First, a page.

Crunch time!


With the deadline for “Praising Him Loudly: Volume 4″ less than one day away – I wanted to write a short post about the whole mixing process. It is so easy to spend a lot of time on a mix; but a lot of the forums that I have been part of and a lot of the workshops I have attended have been about the whole concept of mixing quickly. In other words, you have a good bass track – but is spending and extra 12 hours on the track worth it in the end. Is that 12 hours you spend on the track going to make a difference in the overall mix that reflects the extra time. According to a lot of producers, if you need to spend too much time to “fix” a track or make it “fit” into the mix – the problem could be that the track itself needs to be redone. Now this advice is kind of relative; there have been some mixes where I did spend more time than I should have and the result was well worth it. But I did a re-mix of a song that my old band (The Result) did – I remember spending way too much time mixing the original song – when I dug up the original tracks and mixed them – the new mix took a quarter of the time and sounded better. Granted that I have had over 10 years of mixing/mastering experience since I finished the original mix – but the fact that it sounded a lot better with less time proved this “quick mix” theory to me in a very meaningful way.

With the deadline looming closer – here is a couple of things to check out:

1) Panning – does everything in your mix have a place in the stereo sound spectrum. Usually, bass guitars and kick drums are run right up the middle, but panning guitars, voices, and the rest of the drum kit can take advantage of the stereo field.

2) Compression – a lot of poor sounding recordings are due to not using compression properly. Its hard sometimes to strike a balance between over compression and under compression. I do get a lot of questions about using compression ratios – there is not a “magic” setting for this. It is dependent on how the recording of the instrument track was done. It is very rare that I use a ratio of over 6:1 when I am using compression. Why?? Experiment with a track that you have recently recorded. Make sure that your volume is turned down a little bit so that you don’t damage your speakers. Take the snare track and start it out with a ratio of 1:1, then 2:1 and try all the different ratios in your compression plugin – even 10:1 or greater if you have it. With most instruments – the higher the ratio – the more the natural sound of the instrument changes. There is way more to using compression than just using the ratio – but ratio is important. I’m hoping to write a post in the near future about compression.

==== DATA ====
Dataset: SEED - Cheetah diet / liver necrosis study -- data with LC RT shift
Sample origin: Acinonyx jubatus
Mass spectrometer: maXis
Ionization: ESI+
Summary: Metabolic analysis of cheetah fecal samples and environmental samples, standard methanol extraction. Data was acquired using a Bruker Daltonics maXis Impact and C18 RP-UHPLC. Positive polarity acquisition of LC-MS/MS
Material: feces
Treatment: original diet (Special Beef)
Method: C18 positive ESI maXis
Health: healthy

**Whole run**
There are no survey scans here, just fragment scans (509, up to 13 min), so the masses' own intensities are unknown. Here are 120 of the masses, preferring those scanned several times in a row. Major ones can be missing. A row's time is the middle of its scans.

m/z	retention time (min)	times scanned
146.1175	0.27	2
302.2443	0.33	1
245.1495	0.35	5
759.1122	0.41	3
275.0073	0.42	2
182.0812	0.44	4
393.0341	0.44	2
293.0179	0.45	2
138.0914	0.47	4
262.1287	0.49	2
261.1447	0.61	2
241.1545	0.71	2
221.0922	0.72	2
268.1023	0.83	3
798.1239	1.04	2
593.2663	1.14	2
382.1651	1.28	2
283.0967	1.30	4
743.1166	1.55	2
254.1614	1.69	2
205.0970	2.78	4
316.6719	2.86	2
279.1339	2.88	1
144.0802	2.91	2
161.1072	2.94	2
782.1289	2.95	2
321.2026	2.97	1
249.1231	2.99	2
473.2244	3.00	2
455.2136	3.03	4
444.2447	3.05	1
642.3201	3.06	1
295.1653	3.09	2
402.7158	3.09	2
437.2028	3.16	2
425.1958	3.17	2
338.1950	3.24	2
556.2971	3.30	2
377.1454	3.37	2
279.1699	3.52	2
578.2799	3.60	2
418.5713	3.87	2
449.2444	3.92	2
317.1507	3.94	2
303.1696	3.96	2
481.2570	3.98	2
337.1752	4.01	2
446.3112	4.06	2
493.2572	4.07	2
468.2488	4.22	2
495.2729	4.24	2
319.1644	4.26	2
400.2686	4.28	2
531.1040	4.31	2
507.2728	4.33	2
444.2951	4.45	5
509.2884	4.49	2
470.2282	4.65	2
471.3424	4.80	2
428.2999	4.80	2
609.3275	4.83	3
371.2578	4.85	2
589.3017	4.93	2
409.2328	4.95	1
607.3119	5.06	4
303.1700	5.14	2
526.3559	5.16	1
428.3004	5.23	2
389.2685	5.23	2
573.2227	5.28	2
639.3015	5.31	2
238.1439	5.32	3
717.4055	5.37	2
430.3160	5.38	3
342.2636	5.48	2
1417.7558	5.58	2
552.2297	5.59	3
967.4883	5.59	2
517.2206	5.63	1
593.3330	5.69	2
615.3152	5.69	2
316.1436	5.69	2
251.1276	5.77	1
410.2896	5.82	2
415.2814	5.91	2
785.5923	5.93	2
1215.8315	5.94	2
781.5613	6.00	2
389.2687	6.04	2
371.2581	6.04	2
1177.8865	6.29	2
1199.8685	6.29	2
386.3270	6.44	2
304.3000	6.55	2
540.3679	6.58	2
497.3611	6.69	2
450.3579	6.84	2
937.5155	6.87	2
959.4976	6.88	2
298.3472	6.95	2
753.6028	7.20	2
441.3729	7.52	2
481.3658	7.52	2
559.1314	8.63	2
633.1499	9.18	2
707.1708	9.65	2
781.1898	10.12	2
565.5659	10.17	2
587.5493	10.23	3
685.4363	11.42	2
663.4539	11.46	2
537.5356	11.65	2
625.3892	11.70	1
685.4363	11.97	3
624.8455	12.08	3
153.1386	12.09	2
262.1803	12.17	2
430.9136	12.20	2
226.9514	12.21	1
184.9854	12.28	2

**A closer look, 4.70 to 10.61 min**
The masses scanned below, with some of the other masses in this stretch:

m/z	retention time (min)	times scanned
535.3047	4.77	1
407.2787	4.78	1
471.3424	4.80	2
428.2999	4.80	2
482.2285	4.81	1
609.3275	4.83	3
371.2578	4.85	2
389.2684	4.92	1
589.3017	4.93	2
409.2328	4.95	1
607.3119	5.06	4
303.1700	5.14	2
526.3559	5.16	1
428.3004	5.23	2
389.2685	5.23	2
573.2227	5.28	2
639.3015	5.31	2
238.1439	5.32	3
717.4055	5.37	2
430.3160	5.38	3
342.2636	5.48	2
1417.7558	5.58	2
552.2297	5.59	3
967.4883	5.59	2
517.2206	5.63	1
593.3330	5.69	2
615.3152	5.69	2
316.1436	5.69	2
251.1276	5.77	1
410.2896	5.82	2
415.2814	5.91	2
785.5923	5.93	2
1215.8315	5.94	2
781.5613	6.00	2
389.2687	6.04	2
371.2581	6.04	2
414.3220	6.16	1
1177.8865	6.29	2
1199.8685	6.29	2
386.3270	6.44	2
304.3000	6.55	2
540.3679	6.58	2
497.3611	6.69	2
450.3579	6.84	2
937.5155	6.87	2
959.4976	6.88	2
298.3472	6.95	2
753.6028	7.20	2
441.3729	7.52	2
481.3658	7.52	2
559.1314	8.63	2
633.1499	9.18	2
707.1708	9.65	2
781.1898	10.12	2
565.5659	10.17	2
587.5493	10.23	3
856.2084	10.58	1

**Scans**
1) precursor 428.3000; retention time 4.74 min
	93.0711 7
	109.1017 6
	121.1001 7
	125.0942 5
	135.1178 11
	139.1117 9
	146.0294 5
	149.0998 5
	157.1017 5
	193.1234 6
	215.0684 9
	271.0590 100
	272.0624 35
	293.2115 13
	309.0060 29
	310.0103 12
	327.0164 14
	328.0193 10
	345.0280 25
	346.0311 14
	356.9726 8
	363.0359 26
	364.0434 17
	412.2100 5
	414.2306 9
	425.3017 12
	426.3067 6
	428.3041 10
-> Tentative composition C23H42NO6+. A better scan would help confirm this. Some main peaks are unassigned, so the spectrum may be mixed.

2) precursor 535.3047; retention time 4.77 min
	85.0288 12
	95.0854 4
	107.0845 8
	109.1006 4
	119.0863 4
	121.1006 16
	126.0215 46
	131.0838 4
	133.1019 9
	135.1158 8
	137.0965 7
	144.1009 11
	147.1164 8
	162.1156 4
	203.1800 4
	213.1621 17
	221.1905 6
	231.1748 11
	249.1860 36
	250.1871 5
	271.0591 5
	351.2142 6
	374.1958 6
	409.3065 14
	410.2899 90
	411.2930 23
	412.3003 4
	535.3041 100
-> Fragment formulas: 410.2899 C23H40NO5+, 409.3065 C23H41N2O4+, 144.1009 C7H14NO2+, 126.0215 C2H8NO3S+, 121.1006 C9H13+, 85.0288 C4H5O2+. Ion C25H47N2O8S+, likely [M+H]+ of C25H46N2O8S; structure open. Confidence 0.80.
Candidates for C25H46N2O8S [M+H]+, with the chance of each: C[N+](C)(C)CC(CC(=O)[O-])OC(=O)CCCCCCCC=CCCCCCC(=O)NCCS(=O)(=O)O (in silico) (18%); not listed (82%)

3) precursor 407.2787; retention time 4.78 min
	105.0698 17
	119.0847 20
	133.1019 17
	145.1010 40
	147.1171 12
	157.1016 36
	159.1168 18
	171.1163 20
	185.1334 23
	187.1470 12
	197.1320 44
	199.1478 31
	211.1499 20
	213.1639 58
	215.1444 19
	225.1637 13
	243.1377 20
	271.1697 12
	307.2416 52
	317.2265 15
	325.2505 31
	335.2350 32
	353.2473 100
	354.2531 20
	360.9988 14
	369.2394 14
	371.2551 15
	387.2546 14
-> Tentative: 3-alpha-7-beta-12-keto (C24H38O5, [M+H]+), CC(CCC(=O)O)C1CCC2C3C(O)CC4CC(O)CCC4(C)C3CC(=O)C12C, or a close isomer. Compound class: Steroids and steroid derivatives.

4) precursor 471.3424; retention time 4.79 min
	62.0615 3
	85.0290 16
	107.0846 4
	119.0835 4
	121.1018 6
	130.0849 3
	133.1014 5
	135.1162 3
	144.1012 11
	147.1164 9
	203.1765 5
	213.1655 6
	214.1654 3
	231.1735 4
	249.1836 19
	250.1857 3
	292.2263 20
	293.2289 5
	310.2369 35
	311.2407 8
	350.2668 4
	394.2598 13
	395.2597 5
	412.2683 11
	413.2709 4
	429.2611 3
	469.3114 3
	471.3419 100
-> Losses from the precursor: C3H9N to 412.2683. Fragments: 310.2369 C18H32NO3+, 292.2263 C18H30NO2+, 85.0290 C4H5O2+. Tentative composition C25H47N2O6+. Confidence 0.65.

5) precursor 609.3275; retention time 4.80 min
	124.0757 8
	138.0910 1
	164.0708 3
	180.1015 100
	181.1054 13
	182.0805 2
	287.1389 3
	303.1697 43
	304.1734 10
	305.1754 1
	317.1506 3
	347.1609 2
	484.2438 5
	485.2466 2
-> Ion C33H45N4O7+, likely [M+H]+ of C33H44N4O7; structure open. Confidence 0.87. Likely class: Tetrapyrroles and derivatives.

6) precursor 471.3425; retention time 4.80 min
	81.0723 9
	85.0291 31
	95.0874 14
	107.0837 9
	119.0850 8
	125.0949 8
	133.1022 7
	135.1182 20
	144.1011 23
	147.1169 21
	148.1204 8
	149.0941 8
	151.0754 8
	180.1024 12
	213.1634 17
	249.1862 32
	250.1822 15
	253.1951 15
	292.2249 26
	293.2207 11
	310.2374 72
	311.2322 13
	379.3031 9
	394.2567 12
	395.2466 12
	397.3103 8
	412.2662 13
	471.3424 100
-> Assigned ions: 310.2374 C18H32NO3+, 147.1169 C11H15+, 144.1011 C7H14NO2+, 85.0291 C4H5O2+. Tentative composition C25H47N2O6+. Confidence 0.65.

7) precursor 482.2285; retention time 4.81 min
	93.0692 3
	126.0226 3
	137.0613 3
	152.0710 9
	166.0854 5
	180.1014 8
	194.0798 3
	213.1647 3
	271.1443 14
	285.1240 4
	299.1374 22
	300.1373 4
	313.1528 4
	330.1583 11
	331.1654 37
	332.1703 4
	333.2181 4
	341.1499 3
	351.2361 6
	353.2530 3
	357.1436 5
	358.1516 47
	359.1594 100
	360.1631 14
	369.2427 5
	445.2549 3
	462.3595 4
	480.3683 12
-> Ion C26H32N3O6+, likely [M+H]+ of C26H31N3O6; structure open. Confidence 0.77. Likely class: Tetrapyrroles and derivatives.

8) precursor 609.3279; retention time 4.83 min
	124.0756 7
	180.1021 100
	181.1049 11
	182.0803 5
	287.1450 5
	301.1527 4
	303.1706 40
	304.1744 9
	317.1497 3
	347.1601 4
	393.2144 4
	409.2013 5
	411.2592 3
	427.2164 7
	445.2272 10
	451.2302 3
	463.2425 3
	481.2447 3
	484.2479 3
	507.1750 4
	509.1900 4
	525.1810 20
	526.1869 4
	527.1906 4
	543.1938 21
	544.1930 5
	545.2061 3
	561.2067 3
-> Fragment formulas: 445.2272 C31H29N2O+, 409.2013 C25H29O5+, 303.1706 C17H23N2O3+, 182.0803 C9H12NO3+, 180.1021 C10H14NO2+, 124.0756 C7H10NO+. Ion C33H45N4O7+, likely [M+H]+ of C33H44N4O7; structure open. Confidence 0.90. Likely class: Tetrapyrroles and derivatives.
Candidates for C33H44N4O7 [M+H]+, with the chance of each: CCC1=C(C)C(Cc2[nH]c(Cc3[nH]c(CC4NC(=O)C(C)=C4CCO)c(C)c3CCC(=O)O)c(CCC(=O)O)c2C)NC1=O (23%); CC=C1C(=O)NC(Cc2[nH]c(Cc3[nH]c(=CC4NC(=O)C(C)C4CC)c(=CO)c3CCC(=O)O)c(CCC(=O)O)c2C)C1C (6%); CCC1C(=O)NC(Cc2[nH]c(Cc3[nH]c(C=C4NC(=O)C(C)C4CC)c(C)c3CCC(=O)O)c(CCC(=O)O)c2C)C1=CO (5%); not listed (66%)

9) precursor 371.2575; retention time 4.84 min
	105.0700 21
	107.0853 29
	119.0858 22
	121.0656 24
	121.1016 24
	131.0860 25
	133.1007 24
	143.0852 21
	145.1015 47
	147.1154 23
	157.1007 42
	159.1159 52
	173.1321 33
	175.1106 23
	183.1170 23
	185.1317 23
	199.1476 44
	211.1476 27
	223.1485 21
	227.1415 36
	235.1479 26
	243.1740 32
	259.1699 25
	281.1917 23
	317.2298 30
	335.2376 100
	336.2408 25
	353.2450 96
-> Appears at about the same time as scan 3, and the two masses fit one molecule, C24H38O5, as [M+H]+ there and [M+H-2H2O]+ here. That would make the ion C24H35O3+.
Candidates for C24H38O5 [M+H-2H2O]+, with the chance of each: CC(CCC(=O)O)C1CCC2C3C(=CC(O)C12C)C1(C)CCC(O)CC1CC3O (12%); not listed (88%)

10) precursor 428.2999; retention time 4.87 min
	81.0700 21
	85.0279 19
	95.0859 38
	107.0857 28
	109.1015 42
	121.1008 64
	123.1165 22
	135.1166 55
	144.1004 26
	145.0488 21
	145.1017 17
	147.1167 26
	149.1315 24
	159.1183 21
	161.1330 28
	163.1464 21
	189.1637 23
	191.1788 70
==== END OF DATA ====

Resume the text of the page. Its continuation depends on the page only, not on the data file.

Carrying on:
3) EQ – When I’m working with other people to improve their mixes there seems to be a misunderstanding about EQ. Again, just like compression – there is no magical setting, but there are certain settings than can act as a reference point. Again, I’m going to write another blog devoted to EQ in the near future – but here are some of the most common mistakes that people make when they are mixing;
– Making large boosts with the EQ gain control (e.g., a 15-20 dB boost can be a bad sign, instead use the subtractive method instead – lower the frequencies that you don’t want).
– boosting the same frequencies across all the instruments in the mix – this can result in a noisy, muddy sounding mix.
– refusing to filter (e.g., rolling off low level frequencies of the guitar track to make the bass fit better, etc.)
– not knowing what the controls really do on an EQ plugin or with EQ hardware (also, just moving the frequency and letting dust collect on the gain)

4) If you have the time, listen to your mix on different systems/speakers. Not to be elitist, but most people don’t have really well-designed audio speakers. And the fact that most of us use ear buds to listen to music brings in a multitude of mixing concerns. I have a high end set of Tannoys in my studio, but I also use a set of smaller Behringer MS20s to double-check how the mix sounds. I’ll even throw it into the stereo of my van as I’m driving around. A friend of mine who taught me a lot about music (Nelson McCrossan) insisted on taking the time to do this. His mixes always sounded fantastic and I am totally convinced that it was because of the detailed listening he did using different speakers.

Making mistakes is an important part of learning how to mix. As most of your know, it takes time to develop your ears and to use your barrage of recording equipment properly. There is a quotation that has been floating on the Internet for a while and it is attributed to Beethoven, – “To play a wrong note is insignificant; but to play without passion is inexcusable.” Hopefully, all our bands will reflect the importance of passion as we strive to create metal music that reflects our faith and devotion to our Holy Roman Catholic Church!!

Thanks to the bands that have submitted their music early!! If the music we have already is any indication, PHL4 sounds like it could be one of the best compilations yet!

Again, if you have any questions about the project or if you are experiencing problems with submitting your music on time – please feel free to email me at and we’ll figure this out together!

Yours In Christ!!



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